In the interview, Brooks situates Brown’s death within the larger context of police harassment of and violence toward African American men. “We’ve learned that history continues to repeat itself — that we haven’t healed the old wounds that exist in this country,” Brooks says.
Brooks also underscores the importance of voter engagement in local elections for addressing these issues: “We need to really step up and demand our law enforcement to look like us and to represent us, to be a part of us — to be a part of the fabric of the community.”
Watch the full interview below:
As control of the Senate hangs in the balance this fall, we continue to see the damaging effects of the 2010 Citizens United v. FEC decision that paved the way for the explosion of outside spending influencing our elections. A report released this week by the Brennan Center for Justice details the deluge of money being funneled into 2014 races in battleground states and highlights an uptick in political spending from single-candidate groups that shield the identities of donors from the public eye.
The nine Senate races considered to be “toss-ups” have, with close to three months remaining before the elections, seen $72 million in spending by outside interests. This staggering figure dwarfs the $97 million in outside spending on all 37 Senate races in the 2010 cycle. While this disparity reflects the outsized, and growing, influence of big money in politics, the extent to which outside groups can influence election outcomes goes deeper than that one statistic:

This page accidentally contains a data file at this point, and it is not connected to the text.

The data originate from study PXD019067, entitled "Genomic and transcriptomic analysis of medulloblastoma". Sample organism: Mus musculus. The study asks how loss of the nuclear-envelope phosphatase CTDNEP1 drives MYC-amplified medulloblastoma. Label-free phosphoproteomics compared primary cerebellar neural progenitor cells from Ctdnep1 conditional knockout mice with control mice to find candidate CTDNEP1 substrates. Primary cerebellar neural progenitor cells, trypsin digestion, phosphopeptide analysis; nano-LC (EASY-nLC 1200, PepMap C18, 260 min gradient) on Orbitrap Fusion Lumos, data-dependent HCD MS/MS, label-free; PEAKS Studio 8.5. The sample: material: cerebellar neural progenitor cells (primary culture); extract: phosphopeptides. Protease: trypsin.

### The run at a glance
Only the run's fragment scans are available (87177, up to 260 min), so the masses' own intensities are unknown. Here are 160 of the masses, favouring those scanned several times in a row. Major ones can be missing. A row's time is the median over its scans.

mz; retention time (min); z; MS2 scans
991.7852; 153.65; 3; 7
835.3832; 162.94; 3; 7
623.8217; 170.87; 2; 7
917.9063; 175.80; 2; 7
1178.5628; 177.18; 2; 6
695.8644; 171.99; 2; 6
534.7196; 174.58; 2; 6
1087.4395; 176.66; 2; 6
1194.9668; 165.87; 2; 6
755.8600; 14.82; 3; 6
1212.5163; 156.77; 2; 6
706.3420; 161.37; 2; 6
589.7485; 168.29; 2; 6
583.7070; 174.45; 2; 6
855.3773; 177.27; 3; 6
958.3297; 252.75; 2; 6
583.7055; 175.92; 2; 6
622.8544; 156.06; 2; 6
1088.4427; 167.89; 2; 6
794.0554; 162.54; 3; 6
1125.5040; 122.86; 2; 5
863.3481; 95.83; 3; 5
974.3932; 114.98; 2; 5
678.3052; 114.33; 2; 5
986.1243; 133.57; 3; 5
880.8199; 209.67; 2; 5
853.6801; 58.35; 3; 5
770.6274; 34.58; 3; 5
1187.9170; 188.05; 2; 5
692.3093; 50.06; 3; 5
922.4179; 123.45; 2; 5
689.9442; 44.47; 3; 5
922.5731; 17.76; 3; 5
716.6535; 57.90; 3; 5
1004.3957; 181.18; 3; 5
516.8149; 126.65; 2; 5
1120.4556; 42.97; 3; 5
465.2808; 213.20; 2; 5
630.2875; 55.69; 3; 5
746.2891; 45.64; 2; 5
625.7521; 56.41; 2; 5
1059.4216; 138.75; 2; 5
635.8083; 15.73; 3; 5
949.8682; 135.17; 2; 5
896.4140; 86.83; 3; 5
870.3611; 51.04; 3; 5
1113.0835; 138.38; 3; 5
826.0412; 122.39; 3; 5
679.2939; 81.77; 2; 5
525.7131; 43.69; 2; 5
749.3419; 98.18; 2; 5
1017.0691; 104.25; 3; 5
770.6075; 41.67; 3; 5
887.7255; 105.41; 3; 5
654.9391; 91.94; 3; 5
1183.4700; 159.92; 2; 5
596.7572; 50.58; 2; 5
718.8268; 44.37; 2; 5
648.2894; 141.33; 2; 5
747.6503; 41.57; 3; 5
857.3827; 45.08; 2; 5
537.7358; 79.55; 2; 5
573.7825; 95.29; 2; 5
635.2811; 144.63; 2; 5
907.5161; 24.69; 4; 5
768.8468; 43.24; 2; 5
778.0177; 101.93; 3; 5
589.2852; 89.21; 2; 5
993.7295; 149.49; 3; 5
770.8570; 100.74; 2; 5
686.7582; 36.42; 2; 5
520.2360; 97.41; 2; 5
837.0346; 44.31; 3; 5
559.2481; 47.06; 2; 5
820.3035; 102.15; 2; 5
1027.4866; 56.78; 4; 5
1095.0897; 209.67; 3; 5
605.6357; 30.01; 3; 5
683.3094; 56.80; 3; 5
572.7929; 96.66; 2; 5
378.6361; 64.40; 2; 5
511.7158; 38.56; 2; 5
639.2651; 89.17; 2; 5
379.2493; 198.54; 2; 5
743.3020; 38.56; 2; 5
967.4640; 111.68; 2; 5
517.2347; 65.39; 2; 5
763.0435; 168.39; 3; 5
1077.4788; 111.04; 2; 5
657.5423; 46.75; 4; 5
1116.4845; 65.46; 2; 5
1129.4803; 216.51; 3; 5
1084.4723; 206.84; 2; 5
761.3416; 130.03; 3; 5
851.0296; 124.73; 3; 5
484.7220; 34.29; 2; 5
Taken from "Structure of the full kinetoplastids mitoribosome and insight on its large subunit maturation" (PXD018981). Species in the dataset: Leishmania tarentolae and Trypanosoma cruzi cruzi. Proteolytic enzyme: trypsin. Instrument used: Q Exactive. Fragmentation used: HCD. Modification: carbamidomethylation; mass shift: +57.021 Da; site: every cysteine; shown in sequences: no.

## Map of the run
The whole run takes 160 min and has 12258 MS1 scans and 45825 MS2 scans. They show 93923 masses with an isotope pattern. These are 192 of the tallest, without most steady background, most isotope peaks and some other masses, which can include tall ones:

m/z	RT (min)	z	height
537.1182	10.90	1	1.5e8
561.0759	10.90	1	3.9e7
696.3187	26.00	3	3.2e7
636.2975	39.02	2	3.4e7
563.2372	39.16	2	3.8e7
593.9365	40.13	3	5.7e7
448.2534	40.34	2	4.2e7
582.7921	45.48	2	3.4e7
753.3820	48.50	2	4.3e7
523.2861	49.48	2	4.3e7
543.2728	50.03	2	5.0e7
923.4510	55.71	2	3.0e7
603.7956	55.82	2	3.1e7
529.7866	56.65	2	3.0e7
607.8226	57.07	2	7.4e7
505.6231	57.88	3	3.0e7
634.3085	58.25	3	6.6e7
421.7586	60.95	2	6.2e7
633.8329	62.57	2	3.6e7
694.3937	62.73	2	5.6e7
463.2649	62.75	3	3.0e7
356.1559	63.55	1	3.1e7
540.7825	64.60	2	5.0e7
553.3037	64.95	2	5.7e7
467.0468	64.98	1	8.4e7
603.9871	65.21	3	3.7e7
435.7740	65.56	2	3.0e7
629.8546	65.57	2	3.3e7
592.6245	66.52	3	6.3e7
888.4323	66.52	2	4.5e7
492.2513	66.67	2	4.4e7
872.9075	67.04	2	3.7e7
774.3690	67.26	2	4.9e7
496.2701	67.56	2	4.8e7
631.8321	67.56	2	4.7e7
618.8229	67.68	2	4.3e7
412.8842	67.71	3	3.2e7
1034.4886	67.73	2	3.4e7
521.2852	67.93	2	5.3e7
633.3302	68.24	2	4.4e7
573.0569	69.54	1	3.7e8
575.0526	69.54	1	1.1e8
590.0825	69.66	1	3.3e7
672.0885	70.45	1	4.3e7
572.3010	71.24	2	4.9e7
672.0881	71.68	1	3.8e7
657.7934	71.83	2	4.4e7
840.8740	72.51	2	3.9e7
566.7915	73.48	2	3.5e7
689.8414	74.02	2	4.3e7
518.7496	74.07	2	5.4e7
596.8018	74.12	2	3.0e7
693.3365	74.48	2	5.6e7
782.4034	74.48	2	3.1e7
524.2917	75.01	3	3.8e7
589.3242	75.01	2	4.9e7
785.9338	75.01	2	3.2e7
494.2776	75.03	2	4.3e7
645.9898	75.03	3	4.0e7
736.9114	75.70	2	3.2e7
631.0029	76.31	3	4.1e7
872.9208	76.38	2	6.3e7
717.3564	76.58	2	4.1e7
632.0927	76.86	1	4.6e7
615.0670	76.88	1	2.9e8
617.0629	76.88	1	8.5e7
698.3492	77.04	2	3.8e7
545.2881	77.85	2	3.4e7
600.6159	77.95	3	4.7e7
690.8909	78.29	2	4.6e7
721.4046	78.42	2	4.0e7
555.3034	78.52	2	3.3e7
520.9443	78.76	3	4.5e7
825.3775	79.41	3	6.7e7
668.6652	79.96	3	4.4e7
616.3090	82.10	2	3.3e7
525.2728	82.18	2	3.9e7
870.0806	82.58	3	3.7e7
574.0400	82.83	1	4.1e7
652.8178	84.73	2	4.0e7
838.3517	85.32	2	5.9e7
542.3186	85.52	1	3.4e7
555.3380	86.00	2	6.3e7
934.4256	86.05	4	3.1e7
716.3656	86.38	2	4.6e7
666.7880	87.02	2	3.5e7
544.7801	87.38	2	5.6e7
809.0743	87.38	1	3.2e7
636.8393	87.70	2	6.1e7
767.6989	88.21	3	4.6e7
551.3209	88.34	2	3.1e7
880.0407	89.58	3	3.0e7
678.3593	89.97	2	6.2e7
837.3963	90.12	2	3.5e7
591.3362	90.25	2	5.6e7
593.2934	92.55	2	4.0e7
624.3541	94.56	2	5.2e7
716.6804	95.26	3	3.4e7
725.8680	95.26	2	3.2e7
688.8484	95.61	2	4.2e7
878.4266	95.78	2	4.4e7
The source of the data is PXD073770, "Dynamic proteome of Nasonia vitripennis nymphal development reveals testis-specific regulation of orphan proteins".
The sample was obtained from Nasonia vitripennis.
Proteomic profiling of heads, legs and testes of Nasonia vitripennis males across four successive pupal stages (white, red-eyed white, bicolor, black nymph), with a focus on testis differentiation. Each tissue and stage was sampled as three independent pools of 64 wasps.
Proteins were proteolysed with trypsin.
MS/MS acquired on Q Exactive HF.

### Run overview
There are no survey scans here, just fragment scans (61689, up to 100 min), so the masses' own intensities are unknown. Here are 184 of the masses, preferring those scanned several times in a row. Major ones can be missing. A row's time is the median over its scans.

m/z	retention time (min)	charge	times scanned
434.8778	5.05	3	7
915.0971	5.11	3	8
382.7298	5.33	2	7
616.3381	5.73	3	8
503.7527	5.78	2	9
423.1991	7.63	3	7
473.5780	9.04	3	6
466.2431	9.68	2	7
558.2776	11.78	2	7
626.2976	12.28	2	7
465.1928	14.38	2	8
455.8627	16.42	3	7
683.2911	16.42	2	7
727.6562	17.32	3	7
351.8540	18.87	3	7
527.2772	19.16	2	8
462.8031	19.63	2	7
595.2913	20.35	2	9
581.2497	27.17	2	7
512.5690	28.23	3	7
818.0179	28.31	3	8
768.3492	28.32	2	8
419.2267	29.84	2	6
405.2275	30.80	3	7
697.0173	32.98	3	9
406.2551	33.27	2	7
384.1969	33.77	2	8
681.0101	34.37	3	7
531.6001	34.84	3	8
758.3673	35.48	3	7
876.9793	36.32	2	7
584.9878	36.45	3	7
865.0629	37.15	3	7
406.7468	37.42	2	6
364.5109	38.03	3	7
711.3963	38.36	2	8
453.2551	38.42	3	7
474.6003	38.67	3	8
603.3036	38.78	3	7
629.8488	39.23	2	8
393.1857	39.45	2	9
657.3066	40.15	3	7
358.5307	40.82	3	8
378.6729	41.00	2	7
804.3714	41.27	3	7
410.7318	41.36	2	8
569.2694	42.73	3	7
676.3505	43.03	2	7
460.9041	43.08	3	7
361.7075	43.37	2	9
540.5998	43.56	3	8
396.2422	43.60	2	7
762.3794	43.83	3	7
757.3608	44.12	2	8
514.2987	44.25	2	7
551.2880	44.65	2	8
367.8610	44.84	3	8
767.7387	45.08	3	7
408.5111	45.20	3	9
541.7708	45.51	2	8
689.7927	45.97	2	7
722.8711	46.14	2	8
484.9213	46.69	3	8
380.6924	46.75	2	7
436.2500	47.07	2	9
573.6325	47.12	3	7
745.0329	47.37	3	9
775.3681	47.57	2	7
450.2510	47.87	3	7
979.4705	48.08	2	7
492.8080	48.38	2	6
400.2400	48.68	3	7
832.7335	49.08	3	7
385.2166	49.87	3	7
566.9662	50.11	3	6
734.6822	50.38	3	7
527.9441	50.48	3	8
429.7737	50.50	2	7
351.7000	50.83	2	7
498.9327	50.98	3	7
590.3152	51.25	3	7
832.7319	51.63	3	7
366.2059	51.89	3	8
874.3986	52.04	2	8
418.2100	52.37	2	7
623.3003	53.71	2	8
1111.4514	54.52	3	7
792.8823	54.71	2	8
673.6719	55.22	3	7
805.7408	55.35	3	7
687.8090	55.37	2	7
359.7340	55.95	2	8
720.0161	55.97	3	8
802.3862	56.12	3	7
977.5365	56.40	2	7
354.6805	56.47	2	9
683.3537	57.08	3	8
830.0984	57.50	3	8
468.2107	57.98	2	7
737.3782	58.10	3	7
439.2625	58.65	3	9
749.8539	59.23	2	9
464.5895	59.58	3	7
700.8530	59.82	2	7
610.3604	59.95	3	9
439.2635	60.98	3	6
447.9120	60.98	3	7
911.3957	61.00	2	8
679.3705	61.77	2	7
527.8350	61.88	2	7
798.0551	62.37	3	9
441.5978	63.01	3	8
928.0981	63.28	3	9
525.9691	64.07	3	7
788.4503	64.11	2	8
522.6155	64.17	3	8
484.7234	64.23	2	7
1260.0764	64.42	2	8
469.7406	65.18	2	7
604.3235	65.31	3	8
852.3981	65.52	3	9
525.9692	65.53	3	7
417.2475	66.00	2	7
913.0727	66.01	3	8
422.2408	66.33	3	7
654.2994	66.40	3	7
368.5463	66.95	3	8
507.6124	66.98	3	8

The amount of dark money in elections is increasing dramatically: As of last month, across all federal elections, 2014 had seen 15 times more than in the 2010 midterms, and three times the level of 2012. To take the long view, before 2008 – when there was $69 million in spending by groups that disclose none of their donors in all federal elections – dark money was virtually nonexistent. Focusing on the Senate, according to the Sunlight Foundation, there was $97 million worth of dark money all senate elections in 2012. With three months to go, our sample of nine races has already seen $37 million.
The report added that spending from dark money groups accounted for 51 percent of the $72 million spent in this cycle so far in these nine Senate races.
This surge in outside spending in elections — and the lack of transparency in donor activities — underscores the serious need to amend our campaign finance laws. The Democracy for All Amendment, which would give Congress and the states the ability to regulate the onslaught of money in politics (including outside spending), would go a long way towards restoring the political voice each American voter deserves. In an electoral landscape where the better-financed candidate wins nine times out of ten, we need legislation that can stem the tide of big money distorting our democratic system.
In an interview this week with the National Law Journal, Supreme Court Justice Ruth Bader Ginsburg shed light on what she sees as the biggest mistake the Court has made. Responding to a question about the Supreme Court being viewed as a political institution, Ginsberg volunteered her thoughts on the systemic problem of money in politics: